OpenVAS Functionality: It conducts comprehensive vulnerability scans, checking for known security issues, misconfigurations, and potential weaknesses. It helps organizations identify and prioritize vulnerabilities for remediation.


OpenSCAP Components: It includes a set of open standards and tools that support automated security configuration checks, vulnerability assessments, and compliance activities. OpenSCAP integrates with the Security Content Automation Protocol (SCAP) standards.


OpenVAS Components: It consists of a network vulnerability scanner that performs configuration and vulnerability scans on target systems to identify vulnerabilities. OpenVAS includes a database of known vulnerabilities and is often used for penetration testing and security assessments.


OpenSCAP Integration: It is often integrated into security and compliance management frameworks, allowing organizations to automate and standardize security-related tasks.


OpenVAS Integration: It can be integrated into larger security management processes and frameworks, and its results can be used to guide remediation efforts.


What is OpenSCAP Vulnerability Scan?


An OpenSCAP vulnerability scan refers to the process of using the OpenSCAP tool to identify and assess vulnerabilities within a system or network. It aims to determine the security impact and consequences of each detected vulnerability, such as remote code execution, privilege escalation, excessive resource consumption, denial of service, etc.


Continuous vulnerability management necessitates a robust policy. A solid policy involves understanding the computer infrastructure, regular delivery of certified information on known security flaws, quick system security analysis, prompt response, and the ability to automate regular security assessments, regardless of infrastructure complexity.


 What is the OpenSCAP library and OpenSCAP Toolkit?


The OpenSCAP library serves as both a programming library and a command-line tool for parsing and assessing each component of the SCAP standard.


This library approach enables the rapid development of new SCAP tools, eliminating the need to invest time in understanding the intricacies of existing file structures.


The OpenSCAP Base hardening tool is designed to analyze and evaluate each component of the SCAP standard on various systems and allows you to perform compliance scanning on a single system.


The command-line tool, known as Oscap, serves as a versatile tool capable of formatting content into documents or scanning the system based on the provided content.


With the oscap tool you can perform configuration and vulnerability scans, validate your SCAP content in line with SCAP standard XML schemas, display basic information about your content, or list profiles in an XCCDF benchmark.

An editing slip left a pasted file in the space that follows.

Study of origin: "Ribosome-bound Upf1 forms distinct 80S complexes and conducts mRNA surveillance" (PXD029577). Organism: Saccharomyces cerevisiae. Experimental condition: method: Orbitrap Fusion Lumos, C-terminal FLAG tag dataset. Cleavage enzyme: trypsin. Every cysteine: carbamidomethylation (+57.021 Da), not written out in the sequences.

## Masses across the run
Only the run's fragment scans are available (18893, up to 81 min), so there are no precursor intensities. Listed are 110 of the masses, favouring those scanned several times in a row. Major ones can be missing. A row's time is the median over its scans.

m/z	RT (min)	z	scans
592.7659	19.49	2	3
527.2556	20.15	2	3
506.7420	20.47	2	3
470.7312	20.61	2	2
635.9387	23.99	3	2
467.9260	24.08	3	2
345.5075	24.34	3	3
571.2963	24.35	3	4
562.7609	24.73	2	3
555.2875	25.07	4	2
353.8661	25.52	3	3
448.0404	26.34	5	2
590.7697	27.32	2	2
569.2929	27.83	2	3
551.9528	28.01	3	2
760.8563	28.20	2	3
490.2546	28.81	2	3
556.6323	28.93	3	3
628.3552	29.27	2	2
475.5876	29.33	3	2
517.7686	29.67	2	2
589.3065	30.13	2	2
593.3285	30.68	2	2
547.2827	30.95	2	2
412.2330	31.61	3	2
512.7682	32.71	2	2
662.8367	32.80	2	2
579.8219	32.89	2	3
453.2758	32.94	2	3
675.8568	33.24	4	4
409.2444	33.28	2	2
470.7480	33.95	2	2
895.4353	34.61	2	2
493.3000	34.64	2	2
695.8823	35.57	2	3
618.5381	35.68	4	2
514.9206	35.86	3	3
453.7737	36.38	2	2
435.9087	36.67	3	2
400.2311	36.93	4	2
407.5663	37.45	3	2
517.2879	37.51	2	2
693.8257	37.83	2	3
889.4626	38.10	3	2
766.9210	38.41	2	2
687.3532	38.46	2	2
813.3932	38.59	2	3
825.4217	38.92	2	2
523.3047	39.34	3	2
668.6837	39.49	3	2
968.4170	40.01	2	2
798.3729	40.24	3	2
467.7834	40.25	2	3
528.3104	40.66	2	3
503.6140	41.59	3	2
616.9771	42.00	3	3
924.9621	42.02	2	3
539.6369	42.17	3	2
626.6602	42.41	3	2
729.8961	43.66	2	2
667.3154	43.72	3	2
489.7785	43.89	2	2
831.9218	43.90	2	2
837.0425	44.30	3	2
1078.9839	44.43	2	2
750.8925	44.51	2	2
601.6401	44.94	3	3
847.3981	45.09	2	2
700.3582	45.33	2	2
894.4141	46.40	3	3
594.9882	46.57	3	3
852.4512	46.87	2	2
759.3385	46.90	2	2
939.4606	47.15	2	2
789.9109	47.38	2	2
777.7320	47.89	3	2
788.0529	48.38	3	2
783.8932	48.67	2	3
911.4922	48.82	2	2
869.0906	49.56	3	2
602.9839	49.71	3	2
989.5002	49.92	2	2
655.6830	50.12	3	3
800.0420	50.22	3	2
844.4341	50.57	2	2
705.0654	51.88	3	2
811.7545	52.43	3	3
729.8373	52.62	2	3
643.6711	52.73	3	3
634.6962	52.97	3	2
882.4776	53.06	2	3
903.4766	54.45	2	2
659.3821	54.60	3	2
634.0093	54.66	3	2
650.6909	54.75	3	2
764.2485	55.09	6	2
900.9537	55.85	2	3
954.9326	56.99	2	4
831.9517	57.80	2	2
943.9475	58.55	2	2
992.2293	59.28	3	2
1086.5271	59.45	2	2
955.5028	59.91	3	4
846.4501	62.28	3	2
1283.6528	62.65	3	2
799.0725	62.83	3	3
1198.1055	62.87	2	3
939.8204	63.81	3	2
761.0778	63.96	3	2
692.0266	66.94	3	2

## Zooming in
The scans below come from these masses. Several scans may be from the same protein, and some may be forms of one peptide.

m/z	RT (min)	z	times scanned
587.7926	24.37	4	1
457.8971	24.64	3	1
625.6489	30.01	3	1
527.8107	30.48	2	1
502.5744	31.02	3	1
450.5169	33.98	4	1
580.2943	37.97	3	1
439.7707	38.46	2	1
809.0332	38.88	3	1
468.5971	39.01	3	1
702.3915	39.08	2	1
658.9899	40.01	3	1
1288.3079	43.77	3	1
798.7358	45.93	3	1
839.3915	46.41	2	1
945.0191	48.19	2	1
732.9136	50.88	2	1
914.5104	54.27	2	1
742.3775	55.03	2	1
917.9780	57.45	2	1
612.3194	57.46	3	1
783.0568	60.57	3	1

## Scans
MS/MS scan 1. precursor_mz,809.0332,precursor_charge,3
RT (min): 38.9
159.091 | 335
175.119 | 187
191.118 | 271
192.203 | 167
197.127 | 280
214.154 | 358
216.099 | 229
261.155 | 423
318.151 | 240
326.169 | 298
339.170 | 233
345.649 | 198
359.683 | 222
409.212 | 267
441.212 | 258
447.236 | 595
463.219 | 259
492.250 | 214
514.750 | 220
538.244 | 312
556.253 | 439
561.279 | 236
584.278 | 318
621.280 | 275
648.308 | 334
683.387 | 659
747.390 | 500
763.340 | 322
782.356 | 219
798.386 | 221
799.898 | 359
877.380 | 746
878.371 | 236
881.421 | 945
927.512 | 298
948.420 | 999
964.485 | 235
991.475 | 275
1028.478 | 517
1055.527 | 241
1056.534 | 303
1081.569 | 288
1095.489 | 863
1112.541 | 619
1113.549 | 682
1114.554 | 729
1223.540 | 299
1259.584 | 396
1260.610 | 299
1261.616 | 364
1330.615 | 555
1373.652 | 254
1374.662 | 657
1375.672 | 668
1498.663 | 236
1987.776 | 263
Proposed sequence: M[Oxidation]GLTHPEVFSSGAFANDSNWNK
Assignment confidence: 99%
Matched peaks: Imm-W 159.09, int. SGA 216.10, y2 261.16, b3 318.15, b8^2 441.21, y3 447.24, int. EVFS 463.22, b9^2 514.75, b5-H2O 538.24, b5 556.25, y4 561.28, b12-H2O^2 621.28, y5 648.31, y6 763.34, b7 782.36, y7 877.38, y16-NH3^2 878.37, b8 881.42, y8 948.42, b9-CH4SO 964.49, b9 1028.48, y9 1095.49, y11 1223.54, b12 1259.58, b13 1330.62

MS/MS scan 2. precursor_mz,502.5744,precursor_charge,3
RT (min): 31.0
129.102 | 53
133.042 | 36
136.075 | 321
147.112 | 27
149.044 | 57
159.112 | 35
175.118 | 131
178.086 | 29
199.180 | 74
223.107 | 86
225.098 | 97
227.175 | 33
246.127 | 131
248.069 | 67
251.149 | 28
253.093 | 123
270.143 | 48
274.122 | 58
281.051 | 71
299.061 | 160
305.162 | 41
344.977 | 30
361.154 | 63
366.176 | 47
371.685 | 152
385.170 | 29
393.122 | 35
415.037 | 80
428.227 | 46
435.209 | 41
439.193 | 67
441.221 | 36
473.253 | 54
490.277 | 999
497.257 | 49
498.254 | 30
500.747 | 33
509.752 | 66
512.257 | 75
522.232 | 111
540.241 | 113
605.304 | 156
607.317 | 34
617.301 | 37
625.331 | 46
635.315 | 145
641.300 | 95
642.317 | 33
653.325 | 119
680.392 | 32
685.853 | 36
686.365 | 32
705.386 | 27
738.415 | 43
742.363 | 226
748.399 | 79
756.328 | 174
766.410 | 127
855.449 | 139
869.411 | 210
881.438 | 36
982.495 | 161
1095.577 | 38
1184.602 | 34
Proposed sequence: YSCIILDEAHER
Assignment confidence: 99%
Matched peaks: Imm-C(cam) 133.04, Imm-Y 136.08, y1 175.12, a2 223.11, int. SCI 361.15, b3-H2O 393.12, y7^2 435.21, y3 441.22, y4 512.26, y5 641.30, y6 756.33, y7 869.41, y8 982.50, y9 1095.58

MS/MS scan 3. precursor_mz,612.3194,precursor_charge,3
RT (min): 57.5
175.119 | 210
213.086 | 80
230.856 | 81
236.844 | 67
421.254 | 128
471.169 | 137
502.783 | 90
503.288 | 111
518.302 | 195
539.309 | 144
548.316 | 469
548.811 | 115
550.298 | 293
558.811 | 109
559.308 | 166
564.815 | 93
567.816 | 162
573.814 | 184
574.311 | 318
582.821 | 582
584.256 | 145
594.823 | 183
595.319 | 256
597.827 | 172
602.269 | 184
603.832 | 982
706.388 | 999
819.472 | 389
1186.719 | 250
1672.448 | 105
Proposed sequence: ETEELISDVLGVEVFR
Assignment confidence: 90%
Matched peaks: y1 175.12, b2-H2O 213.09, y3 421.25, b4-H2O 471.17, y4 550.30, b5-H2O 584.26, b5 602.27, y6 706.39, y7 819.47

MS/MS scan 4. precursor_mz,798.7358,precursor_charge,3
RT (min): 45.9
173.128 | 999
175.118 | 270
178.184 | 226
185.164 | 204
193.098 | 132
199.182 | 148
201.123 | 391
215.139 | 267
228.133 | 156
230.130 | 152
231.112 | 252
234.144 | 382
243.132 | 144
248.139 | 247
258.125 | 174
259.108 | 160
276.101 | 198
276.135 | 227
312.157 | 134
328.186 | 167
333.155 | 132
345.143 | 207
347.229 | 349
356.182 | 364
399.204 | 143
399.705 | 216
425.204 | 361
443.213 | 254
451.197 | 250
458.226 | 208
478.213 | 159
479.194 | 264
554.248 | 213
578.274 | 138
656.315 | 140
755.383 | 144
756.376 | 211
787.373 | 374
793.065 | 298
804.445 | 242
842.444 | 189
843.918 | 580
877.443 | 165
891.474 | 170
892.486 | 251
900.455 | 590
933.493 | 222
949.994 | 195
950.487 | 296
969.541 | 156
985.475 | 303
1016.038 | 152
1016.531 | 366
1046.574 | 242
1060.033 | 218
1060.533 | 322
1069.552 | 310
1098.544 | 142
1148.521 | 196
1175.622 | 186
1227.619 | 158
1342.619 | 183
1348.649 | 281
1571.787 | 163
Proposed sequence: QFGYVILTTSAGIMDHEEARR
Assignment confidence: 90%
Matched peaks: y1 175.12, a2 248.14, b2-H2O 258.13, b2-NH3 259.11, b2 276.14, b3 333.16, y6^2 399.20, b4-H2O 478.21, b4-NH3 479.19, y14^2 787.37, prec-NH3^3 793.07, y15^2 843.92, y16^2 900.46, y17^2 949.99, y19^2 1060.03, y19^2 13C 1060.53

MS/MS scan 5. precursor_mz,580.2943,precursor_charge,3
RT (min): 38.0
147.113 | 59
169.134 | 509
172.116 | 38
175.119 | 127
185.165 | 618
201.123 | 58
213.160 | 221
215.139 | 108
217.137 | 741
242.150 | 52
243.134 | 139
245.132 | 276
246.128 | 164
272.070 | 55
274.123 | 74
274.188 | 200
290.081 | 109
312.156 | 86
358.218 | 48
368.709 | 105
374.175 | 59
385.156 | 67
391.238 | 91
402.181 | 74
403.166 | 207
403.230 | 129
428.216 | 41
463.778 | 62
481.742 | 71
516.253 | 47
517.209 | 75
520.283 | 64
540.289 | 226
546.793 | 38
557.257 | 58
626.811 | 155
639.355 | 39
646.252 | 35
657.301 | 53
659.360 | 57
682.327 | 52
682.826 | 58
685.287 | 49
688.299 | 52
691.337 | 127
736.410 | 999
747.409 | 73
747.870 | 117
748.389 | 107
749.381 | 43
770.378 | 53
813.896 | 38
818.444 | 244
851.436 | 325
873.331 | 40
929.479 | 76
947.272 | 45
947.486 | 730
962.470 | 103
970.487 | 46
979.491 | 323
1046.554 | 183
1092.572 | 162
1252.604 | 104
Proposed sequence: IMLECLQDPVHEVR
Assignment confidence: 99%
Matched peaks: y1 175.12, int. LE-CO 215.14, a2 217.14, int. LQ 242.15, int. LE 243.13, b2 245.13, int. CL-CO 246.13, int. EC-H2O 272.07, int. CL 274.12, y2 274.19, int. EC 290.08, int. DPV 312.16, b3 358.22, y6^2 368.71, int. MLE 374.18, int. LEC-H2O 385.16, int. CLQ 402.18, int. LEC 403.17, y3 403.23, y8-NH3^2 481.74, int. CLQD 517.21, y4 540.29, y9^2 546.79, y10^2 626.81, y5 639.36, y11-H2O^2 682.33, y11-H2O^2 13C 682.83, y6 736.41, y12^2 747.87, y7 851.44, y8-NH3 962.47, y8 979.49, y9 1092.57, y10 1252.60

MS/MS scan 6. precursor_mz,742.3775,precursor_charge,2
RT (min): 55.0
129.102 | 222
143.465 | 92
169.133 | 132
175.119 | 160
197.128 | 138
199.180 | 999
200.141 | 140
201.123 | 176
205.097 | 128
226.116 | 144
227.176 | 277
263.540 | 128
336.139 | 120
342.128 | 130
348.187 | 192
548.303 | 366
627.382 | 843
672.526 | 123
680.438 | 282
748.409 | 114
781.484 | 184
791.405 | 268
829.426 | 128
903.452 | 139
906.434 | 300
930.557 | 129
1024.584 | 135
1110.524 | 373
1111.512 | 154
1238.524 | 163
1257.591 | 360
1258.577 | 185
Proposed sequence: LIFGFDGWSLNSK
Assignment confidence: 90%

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OpenSCAP hardening Steps


Here are the general steps to perform OpenSCAP hardening:

  1. Install OpenSCAP:
    • Ensure that OpenSCAP is installed on your system. You can typically install it using your system’s package manager.
  2. Download Security Content:
    • Obtain the SCAP Security Guide content for your specific operating system. This content includes security policies and benchmarks that define the secure configuration for the system.
  3. Select a Profile:
    • OpenSCAP uses profiles to determine the set of security rules to apply. Choose a profile that matches your security requirements. Common profiles include common, server, and desktop. Each profile has a different set of rules for system hardening.
  4. Scan the System:
    • Use the oscap command-line tool to perform a security scan on your system. This tool will evaluate your system against the selected security profile.
      oscap xccdf eval --profile <profile> --report <output-report-file> <path-to-security-content>
  5. Remediate Findings:
    • Review the scan results to identify security vulnerabilities and non-compliance issues. Develop a plan to remediate these findings, addressing each issue according to the security guidelines.
  6. Apply Remediations:
    • Use the oscap tool to apply remediations based on the security content. This may involve modifying configuration files, installing or removing packages, and making other system changes.
      oscap xccdf remediate --profile <profile> --result-id <result-id> <path-to-security-content>
  7. Re-scan the System:
    • After applying remediations, re-scan the system to ensure that the changes were effective in addressing security vulnerabilities and achieving compliance.
  8. Automate with CHS:
    • OpenSCAP needs to be integrated with automation tools for scanning and remediation. CHS can automate the entire hardening process while the operating systems remain constantly monitored and streamlined across multiple servers.
  9. Regularly Update and Review:
    • Security policies and benchmarks change over time. Regularly update your security content and review your system configurations to ensure ongoing compliance with the latest security standards.
  10. Documentation:
    • Document the hardening process, including the security content used, chosen profiles, and any deviations made to meet specific system requirements. This documentation is valuable for audits and future reference.